This is not even the end of the impact of Aster’s story. After Meskerem recently told me about it, I shared it with friends from Saskatoon. These two non-Ethiopian friends were so touched by it, that they also wanted to do the same. They said it was an especially appealing way to give because they could see there was no overhead and that the gift was given person to person.

Both gave as they were able, the younger one in a one-time gift of $100 and the other, a doctor, said he would commit to sending $100 a month for one year as long as Meskerem’s sister was able to find a needy recipient whose life would be empowered by it.

I have already made the connection between him and Meskerem’s sister and his first donation has been sent. Someone will now have another story to tell.

An Ethiopian from Washington D.C. makes a difference when he travels to Ethiopia.

An Ethiopian man, Tamrat, who lives in Washington D.C. recently returned to Ethiopia on a visit. According to him, before going, he had read the article calling Ethiopians to form groups, helping one person at a time, but had not yet done so himself.

When he was in Ethiopia, someone told him about some people who lived in a certain neighborhood who were so desperately poor that they were starving. These families had become invisible to others in the area and were no longer seen outside of their homes.

Apparently, some of the neighbors used to share their food with them, but none of them had any resources anymore to continue to do this. This man knew he did not have the money to give, but took the initiative to tell the owner of a local restaurant about this situation, encouraging the owner to do something.

The restaurant owner went to the homes of these families and was shocked beyond belief at what she saw. These families were literally starving and had become so weak that they could only lay in their homes, unable to walk and ready to die.

Immediately, the owner went to get food from the restaurant and brought it to the people in these homes, giving them both food and water. Some of them threw up because they had not eaten for so long. This restaurant owner determined that she would continue to help them as able, but did not know for how long it would be possible.

Tamrat then came back to Washington D.C. and shared this story with family members of how this restaurant owner was helping. His family members raised $3000 to go to the restaurant owner so that she could continue to distribute the money in the most effective way. It was decided that she would give a thousand birr to each of these families and then to continue to search for others needing the same kind of help.

Tamrat’s family group has now split into three separate groups, each of which is committed to sending $100 every month, a total of $300 a month now going to help. It is a win-win situation and everyone is inspired by what is happening and feel that it is fulfilling to be part of it.

The restaurant owner was originally doing it herself because of her own willingness to help, but now these three groups are expanding her efforts by providing even greater means for her to continue on.

Many people can get sick from a virus spread by one person. The reverse can be true also. How many Ethiopians will catch the spirit of compassion from these inspiring stories so that it spreads like a contagion of good throughout our society!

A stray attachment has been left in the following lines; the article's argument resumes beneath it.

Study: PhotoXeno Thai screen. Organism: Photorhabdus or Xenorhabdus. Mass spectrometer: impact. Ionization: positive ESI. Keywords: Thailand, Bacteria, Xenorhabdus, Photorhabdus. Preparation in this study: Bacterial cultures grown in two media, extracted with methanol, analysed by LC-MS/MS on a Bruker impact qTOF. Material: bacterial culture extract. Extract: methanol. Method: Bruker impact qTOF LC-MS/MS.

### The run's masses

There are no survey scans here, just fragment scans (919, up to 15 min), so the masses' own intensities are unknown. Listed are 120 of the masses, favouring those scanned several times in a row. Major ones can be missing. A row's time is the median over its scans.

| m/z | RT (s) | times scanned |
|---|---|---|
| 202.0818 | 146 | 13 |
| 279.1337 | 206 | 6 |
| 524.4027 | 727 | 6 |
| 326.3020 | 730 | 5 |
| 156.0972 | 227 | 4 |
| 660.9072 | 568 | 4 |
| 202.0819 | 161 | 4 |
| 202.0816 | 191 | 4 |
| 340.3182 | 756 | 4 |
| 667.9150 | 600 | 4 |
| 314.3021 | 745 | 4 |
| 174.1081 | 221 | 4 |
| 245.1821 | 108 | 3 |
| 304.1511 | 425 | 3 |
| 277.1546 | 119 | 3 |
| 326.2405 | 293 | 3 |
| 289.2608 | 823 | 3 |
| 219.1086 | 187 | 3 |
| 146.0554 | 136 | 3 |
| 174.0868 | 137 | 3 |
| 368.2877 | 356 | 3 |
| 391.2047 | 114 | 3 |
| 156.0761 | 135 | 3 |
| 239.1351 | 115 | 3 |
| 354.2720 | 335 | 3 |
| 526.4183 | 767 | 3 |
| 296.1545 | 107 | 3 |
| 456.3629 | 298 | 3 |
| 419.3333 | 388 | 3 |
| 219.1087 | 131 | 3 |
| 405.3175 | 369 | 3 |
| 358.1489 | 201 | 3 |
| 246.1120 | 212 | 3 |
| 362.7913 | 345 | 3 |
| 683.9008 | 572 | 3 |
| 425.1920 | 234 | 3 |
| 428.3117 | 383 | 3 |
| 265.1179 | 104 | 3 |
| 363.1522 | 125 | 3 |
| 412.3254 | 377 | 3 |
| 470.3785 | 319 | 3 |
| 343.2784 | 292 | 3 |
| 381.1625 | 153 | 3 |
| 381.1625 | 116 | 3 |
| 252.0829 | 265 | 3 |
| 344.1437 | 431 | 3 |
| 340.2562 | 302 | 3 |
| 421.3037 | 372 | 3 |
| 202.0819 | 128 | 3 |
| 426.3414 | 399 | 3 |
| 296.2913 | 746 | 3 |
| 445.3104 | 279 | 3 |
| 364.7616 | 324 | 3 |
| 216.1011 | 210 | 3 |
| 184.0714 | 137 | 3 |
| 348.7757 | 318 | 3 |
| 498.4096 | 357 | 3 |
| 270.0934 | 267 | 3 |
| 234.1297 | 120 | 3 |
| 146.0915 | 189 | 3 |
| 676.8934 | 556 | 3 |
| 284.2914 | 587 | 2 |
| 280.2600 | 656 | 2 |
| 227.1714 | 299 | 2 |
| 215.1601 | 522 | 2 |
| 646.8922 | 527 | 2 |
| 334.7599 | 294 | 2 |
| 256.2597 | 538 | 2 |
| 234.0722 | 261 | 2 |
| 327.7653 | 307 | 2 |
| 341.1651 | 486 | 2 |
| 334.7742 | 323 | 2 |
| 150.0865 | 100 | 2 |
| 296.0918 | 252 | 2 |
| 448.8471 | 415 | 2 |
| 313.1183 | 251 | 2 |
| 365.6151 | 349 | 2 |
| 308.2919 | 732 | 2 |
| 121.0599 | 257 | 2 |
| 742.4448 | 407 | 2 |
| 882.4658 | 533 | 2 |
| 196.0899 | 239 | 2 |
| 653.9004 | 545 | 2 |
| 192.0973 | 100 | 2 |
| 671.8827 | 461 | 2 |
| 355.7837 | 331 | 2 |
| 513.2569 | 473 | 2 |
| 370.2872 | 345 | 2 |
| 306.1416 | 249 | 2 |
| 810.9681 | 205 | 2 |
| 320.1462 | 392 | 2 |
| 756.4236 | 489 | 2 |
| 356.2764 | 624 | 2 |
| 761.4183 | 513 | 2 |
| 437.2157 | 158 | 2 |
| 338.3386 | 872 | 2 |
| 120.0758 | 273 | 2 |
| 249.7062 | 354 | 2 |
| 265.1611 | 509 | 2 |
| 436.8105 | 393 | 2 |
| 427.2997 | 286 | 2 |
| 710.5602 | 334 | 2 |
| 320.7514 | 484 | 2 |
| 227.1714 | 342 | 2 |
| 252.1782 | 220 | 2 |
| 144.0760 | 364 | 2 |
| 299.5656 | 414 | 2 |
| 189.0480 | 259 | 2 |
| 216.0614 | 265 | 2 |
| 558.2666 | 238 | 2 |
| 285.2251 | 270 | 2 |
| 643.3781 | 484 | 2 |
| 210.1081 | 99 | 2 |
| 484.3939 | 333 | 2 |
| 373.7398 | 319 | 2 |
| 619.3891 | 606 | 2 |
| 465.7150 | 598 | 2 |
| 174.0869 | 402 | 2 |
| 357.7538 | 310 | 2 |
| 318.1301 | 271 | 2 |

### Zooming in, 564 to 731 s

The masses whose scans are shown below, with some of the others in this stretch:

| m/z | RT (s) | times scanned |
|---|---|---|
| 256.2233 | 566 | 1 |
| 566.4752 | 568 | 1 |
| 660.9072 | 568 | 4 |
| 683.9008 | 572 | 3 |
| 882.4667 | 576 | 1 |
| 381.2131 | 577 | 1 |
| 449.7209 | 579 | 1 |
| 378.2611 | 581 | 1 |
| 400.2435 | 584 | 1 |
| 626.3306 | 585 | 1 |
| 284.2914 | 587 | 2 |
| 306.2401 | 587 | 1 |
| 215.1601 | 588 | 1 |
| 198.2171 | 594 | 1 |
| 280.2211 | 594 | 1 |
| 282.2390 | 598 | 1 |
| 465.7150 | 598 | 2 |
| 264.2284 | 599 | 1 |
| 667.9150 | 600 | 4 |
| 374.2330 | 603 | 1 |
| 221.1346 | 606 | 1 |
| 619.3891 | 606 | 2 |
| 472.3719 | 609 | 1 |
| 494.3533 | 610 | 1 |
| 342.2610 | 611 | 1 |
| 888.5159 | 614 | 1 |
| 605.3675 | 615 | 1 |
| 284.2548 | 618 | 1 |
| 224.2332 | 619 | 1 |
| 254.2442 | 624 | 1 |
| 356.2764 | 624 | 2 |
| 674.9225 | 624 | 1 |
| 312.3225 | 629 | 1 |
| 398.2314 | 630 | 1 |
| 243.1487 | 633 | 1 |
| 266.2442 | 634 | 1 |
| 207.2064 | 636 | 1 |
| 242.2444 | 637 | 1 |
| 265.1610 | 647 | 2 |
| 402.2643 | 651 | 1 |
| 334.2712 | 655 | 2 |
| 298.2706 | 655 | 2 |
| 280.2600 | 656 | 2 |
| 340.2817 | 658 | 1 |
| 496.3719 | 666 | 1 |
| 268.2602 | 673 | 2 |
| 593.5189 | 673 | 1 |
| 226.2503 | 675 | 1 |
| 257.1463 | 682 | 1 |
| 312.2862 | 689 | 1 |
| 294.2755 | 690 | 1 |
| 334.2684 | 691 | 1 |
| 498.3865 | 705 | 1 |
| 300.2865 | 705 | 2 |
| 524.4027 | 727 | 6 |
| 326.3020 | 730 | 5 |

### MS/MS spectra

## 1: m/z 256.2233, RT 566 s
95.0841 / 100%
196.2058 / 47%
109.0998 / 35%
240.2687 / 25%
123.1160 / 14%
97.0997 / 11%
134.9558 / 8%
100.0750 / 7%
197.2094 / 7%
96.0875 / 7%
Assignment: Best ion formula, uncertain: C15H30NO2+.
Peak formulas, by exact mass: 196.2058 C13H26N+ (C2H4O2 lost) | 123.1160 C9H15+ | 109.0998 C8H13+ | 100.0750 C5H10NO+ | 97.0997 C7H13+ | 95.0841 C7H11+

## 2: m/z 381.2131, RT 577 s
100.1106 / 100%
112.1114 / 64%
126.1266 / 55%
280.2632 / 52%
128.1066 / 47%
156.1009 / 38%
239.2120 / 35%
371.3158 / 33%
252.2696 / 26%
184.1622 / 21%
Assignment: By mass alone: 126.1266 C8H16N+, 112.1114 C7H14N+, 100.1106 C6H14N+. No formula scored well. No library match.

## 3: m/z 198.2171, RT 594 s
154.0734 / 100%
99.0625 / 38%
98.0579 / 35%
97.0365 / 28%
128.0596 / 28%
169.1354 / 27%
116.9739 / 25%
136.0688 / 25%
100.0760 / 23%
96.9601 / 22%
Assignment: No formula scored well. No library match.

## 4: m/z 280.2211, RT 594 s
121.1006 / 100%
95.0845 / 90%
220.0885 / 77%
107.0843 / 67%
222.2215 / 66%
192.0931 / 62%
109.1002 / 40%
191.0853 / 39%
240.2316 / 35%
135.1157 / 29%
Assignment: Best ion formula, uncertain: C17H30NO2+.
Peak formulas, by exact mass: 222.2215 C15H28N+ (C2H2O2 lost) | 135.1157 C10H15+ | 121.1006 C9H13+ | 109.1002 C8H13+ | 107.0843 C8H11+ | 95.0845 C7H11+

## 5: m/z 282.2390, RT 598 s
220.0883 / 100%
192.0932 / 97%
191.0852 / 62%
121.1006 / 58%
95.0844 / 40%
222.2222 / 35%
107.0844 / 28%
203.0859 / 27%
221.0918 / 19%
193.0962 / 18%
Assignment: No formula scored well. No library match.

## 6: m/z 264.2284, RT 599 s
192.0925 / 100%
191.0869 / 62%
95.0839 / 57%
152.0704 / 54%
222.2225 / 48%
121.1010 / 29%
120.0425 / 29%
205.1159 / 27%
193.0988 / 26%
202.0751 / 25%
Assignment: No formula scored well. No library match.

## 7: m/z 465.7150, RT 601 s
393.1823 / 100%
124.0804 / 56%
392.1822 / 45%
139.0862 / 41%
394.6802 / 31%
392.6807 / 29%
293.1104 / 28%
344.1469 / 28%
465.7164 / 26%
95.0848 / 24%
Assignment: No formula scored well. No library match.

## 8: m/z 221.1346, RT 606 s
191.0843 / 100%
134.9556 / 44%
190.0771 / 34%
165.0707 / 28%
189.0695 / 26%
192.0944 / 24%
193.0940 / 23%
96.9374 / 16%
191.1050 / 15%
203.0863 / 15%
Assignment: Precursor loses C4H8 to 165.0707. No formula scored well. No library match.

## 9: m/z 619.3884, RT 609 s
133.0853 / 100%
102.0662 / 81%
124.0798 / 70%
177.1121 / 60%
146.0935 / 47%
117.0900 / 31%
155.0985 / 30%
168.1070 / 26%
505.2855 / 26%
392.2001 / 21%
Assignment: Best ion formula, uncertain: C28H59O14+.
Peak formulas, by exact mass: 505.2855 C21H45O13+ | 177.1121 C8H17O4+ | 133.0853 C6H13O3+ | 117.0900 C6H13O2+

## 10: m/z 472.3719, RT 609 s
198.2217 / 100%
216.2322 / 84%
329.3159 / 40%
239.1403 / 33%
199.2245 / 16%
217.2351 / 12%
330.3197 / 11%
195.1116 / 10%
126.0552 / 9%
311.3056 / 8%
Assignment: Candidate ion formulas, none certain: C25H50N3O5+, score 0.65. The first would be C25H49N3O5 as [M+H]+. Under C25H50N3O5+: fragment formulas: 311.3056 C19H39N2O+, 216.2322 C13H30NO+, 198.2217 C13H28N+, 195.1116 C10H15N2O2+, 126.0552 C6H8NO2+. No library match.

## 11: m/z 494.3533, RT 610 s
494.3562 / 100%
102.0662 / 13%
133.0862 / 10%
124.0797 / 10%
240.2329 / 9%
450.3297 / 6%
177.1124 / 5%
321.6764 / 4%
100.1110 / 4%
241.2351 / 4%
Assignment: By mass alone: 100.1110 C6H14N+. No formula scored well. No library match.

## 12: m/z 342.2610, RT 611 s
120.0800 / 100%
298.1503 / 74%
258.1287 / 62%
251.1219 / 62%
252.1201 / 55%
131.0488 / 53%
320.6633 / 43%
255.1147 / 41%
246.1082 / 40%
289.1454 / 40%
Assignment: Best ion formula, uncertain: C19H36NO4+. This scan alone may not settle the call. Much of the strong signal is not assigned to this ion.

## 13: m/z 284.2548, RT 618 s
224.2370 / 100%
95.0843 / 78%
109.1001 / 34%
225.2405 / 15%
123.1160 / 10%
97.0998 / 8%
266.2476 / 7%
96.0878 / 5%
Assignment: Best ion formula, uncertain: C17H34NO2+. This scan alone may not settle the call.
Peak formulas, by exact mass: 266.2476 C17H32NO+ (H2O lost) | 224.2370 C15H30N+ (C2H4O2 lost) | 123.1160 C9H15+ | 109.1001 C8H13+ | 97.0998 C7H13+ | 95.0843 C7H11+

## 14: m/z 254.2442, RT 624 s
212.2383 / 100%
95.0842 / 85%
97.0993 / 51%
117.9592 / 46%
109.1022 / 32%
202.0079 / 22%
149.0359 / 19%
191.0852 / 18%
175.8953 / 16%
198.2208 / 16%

Please join this effort! When you give, you receive more back!

What can we learn from this is, when you give, you receive more! These are just a few of the stories from two of the 58 groups that have formed. There are certainly many more inspiring stories and we will try to continue sharing some of these stories with you as well as pictures related to the people and this crisis as we receive them from all of you.

I have one more story for you involving my good friend Clay and what he has done. Clay is a Canadian man in his mid-thirties, a devout Christian and a great family man. He and his wife are the most wonderful of people and recently adopted twin girls from Ethiopia. When he went to pick up his two little girls, he took a substantial amount of money along to contribute.

When he got there, he and his beautiful wife Cheryl donated some of this money to two orphanage centers and bought playground equipment and toys for a children’s center for children infected with HIV. However, one thing he and his wife wanted to do was to personally help four of the most needy Ethiopian families.

With the help of his Ethiopian taxi driver, Clay and his wife went to one of the most impoverished areas of Addis Ababa and found four families in great need and gave each of them a bag of teff and 1000 birr.

Each story of each family receiving these gifts is incredibly touching, but the details will have to wait until another time; however, you can see a picture of Clay carrying a bag of teff to one of the needy families.

Helping in Ethiopia

The main point is that these are human beings who want to help other human beings. They have done something that many of the Ethiopian government officials, including the unelected Prime Minister of Ethiopia, Meles Zenawi, probably would never do for the very people he and they are supposed to care about the most. Yet, this couple is willing to share with people they had never met before.

May God bless these two wonderful people and their new children who now have a wonderful home in Saskatoon and have become part of a loving family, which also includes their six-year-old biological daughter.

Many Ethiopians and non-Ethiopians are standing up to help. Will you be next?

I hope these examples will inspire many more to help. May God forgive us for our past and present failures to Him and to others, but may He now inspire many more to join in this work.

May He show himself and His faithfulness to us, not because we deserve it, but because of His mercy and love so that we may then pass on these blessings to others in generous acts of kindness and mercy.


For more information please contact me by email at:Obang@solidaritymovement.org